The Eldorado is one of the best known variations of Cadillac and has become iconic in its own right. This is in spite of the fact that one of the most famous Eldorado models – the Biarritz (as seen above) – was a notorious exercise in decadence that was over-the-top in pretty much every element of its design. It had a huge tail, massive fins, ridiculous amounts of chrome, half-hidden rear wheels and barely practical dimensions. It was also a gas guzzler, and entirely uneconomical. Of course, people loved it and there are few more iconic cars in history – especially the pink variety that is perhaps the most famous Cadillac of all. Later Eldorado models tended to be suitably grand, but less garish.
Cadillac engineers were responsible for the invention of the electric starter motor in 1912. This meant that drivers no longer had to turn their crank shaft to start their vehicle. This was a relief to many as the crank shaft could be notoriously volatile. In fact, the term ‘cranky’ entered general vocabulary because of the bad mood drivers would often be in after trying to start their cars. The electric motor first appeared on the Model 30 in 1912.
The electric starter motor wasn’t the only innovation developed by Cadillac – there were many, many others. They were the first manufacturer to mass produce cars with enclosed cabins, something they had achieved by 1910. The counterbalanced crankshaft was also the brainchild of Cadillac designers, giving the driver and passengers a much smoother ride. Cadillacs were also the first cars to be equipped with electric lights, as well as the high-beams or ‘brights’ that we all know and recognize today. The company also introduced the curved windshield after world war II.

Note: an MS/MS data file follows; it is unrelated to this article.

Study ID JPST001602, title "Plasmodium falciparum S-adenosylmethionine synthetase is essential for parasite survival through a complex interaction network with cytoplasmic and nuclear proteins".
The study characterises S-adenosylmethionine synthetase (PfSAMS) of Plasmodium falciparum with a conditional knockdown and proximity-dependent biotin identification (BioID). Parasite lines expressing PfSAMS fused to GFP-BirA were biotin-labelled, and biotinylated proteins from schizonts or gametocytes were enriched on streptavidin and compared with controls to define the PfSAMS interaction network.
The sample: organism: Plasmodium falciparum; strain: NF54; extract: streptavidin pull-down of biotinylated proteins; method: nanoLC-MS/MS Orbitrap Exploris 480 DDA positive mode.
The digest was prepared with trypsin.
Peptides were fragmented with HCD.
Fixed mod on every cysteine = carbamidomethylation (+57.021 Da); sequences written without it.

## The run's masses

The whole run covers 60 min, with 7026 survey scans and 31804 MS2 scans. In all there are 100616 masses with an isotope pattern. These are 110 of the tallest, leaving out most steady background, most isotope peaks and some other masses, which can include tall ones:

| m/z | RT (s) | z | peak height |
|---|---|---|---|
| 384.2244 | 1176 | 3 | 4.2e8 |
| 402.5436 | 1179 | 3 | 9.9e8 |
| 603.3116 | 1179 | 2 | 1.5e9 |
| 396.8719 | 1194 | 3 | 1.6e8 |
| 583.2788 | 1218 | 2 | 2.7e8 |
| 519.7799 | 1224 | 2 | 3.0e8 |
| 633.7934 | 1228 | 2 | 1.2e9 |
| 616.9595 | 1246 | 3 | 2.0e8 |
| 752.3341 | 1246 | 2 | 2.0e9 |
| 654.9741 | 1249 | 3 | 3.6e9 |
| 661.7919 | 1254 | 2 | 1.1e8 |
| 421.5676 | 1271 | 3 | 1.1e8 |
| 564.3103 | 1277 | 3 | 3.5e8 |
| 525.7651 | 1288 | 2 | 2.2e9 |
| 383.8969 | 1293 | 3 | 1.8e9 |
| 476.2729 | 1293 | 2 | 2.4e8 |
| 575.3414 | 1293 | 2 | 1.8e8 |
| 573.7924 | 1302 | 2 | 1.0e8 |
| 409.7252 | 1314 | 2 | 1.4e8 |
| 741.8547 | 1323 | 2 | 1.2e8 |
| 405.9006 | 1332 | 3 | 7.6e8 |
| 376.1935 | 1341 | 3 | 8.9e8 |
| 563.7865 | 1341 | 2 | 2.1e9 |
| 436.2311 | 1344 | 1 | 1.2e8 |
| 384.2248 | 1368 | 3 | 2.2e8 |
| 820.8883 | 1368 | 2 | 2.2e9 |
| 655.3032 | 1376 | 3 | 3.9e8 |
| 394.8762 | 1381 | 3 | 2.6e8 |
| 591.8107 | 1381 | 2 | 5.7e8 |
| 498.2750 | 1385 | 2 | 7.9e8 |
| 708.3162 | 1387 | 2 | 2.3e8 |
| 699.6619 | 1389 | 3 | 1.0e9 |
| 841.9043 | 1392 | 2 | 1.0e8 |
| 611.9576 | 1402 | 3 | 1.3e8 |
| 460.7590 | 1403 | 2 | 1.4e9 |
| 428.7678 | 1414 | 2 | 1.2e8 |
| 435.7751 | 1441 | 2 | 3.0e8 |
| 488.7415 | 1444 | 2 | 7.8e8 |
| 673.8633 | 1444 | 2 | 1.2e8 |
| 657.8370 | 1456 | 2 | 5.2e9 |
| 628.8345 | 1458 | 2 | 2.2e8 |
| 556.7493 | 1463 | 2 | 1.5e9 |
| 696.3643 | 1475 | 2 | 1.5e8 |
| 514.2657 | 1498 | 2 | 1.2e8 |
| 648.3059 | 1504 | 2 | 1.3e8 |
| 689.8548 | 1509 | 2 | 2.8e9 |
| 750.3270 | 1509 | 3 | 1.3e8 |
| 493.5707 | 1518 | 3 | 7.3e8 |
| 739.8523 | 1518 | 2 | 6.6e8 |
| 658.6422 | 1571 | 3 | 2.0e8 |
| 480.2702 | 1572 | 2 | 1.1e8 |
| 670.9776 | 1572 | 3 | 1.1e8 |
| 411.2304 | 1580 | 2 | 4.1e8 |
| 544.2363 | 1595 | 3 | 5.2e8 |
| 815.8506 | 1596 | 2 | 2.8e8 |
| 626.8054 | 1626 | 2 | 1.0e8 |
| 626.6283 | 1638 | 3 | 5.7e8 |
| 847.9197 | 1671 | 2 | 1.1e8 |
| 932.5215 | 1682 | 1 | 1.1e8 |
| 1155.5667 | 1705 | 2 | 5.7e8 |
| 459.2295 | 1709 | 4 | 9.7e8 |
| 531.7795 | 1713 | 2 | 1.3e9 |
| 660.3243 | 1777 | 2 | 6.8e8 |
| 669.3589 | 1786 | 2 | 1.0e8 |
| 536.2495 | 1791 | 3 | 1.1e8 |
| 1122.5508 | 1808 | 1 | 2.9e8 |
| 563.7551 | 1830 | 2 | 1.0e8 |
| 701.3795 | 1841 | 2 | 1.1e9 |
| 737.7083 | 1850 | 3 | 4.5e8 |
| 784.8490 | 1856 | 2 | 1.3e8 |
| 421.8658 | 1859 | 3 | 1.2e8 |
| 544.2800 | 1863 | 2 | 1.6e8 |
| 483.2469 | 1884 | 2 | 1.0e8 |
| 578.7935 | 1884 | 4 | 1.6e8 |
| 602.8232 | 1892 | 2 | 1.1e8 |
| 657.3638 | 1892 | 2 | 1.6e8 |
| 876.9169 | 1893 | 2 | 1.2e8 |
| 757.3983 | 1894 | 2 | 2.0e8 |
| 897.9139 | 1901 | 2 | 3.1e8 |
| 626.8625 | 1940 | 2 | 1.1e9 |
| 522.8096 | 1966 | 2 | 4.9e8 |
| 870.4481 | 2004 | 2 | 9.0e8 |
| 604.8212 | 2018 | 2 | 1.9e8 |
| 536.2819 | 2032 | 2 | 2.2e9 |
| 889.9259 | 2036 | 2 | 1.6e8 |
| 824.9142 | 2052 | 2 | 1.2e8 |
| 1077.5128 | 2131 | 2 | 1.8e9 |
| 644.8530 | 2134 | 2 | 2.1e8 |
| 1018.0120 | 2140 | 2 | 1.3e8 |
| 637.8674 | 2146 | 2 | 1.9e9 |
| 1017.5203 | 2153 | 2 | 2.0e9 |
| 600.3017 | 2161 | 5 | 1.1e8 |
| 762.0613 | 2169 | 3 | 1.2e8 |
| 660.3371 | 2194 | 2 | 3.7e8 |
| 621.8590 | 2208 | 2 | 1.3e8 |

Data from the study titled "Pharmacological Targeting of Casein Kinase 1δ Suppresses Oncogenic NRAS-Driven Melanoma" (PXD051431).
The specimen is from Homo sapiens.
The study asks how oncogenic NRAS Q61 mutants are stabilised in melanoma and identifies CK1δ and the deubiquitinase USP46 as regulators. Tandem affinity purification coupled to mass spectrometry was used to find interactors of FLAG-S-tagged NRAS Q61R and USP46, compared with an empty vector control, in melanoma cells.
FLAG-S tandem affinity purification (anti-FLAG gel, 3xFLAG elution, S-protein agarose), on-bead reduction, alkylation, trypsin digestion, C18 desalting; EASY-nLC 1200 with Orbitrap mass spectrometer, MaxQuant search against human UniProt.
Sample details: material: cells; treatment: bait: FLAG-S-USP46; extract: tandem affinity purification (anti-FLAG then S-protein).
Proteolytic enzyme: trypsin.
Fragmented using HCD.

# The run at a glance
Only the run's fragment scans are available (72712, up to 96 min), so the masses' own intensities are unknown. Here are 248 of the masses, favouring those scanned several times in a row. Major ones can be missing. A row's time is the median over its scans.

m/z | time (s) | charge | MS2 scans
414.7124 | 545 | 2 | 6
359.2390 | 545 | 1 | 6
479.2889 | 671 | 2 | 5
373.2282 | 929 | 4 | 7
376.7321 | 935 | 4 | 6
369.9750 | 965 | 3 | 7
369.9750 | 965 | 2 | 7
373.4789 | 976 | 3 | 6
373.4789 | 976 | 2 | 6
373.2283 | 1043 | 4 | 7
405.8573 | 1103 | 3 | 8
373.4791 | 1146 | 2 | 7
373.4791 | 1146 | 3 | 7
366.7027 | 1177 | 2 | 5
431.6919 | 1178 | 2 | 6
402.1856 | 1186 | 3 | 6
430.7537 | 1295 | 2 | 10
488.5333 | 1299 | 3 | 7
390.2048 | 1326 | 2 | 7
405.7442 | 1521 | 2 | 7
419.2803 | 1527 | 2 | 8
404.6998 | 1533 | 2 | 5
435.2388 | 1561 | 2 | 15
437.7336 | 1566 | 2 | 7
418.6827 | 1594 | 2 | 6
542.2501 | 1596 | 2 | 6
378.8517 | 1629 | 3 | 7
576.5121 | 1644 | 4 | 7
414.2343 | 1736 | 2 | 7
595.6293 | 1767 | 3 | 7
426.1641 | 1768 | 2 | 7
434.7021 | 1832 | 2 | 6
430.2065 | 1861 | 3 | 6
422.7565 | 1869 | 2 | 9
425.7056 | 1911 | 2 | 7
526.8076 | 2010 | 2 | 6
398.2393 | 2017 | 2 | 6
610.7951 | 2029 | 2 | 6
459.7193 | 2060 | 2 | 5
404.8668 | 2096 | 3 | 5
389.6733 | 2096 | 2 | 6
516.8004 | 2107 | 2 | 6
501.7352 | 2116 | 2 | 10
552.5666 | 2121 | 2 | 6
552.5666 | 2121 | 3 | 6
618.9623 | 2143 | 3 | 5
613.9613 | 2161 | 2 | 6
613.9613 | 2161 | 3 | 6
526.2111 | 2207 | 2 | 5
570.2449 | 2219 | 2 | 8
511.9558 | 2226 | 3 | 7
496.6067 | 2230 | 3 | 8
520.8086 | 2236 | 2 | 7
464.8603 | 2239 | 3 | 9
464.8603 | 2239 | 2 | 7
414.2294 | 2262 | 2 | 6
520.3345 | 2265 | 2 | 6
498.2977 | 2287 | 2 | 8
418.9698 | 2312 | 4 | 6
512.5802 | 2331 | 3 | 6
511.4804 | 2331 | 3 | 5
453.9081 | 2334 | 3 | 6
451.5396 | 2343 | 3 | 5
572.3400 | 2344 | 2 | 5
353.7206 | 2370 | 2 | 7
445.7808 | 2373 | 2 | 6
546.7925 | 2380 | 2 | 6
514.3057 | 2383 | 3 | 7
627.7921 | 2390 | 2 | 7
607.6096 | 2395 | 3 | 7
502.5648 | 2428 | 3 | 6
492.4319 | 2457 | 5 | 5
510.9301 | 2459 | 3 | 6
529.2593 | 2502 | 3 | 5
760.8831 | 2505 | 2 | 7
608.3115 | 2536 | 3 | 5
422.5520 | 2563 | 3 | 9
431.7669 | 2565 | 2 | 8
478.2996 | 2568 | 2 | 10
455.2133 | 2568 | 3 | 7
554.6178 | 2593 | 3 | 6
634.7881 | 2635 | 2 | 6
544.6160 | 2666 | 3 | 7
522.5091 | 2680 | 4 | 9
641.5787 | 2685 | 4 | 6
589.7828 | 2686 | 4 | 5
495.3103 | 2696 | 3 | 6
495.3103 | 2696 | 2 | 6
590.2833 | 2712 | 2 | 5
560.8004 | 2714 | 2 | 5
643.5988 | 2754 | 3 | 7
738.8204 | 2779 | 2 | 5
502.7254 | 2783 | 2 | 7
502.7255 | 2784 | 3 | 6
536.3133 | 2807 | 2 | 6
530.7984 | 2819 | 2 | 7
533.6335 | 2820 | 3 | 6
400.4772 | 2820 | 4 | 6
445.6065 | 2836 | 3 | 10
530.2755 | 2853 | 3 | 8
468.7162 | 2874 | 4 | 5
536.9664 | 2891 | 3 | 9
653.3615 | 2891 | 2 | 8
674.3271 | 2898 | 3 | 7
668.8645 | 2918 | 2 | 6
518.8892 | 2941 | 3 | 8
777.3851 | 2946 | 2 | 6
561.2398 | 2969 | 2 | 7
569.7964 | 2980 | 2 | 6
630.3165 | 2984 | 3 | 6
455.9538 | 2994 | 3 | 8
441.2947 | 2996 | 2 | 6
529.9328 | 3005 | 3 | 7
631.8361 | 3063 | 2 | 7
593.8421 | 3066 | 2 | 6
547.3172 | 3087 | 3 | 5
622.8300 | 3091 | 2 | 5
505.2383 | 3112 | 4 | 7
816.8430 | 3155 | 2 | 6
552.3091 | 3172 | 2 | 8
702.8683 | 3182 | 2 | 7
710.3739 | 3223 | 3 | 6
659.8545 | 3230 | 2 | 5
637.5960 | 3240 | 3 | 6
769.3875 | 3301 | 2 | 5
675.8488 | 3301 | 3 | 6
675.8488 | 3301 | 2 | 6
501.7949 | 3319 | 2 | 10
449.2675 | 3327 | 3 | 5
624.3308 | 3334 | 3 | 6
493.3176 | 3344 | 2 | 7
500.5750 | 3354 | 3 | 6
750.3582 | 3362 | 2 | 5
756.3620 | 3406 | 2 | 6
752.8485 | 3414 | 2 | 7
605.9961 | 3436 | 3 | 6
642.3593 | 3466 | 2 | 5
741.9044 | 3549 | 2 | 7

By 1964, the temperature inside a Cadillac was controlled by a thermostat – ensuring it was the first automobile brand to introduce a form of climate control into the cabin of their vehicles. Cadillacs were also the first cars to come equipped with airbags, a feature that is of course considered standard in today’s market.
Cadillac was the first company to hire an Automotive stylist, with a specific remit to ensure the car looked great. His name was Harley Earl and he has gone down in history as one of the great automobile designers of any era. It was Earl who designed one of Cadillac’s best loved models – the LaSalle – and he also built the first one-piece, steel roof that was to become the Turret Top, which was to epitomize luxury car aesthetics throughout much of the pre-WWII period.
Cadillac has produced numerous concept cars over the years, including the 1989 Solitaire seen below. The Solitaire was designed for speed, and even when stood still, it was meant to look a ‘blur’. Other notable concepts include the Cyclone (1959), which featured bizarre jet-inspired tail fins that were considered to be one of the most modern innovations in car design at the time.
Cadillac’s innovations have continued into the 21st century. The Cadillac Deville (2000) was the first car to introduce night-vision to help drivers navigate in the dark. The system used infrared radiation picked up by a sensor mounted behind the vehicle’s grille to feed images to a computer mounted on the dashboard. The feature was, however, discontinued in 2004.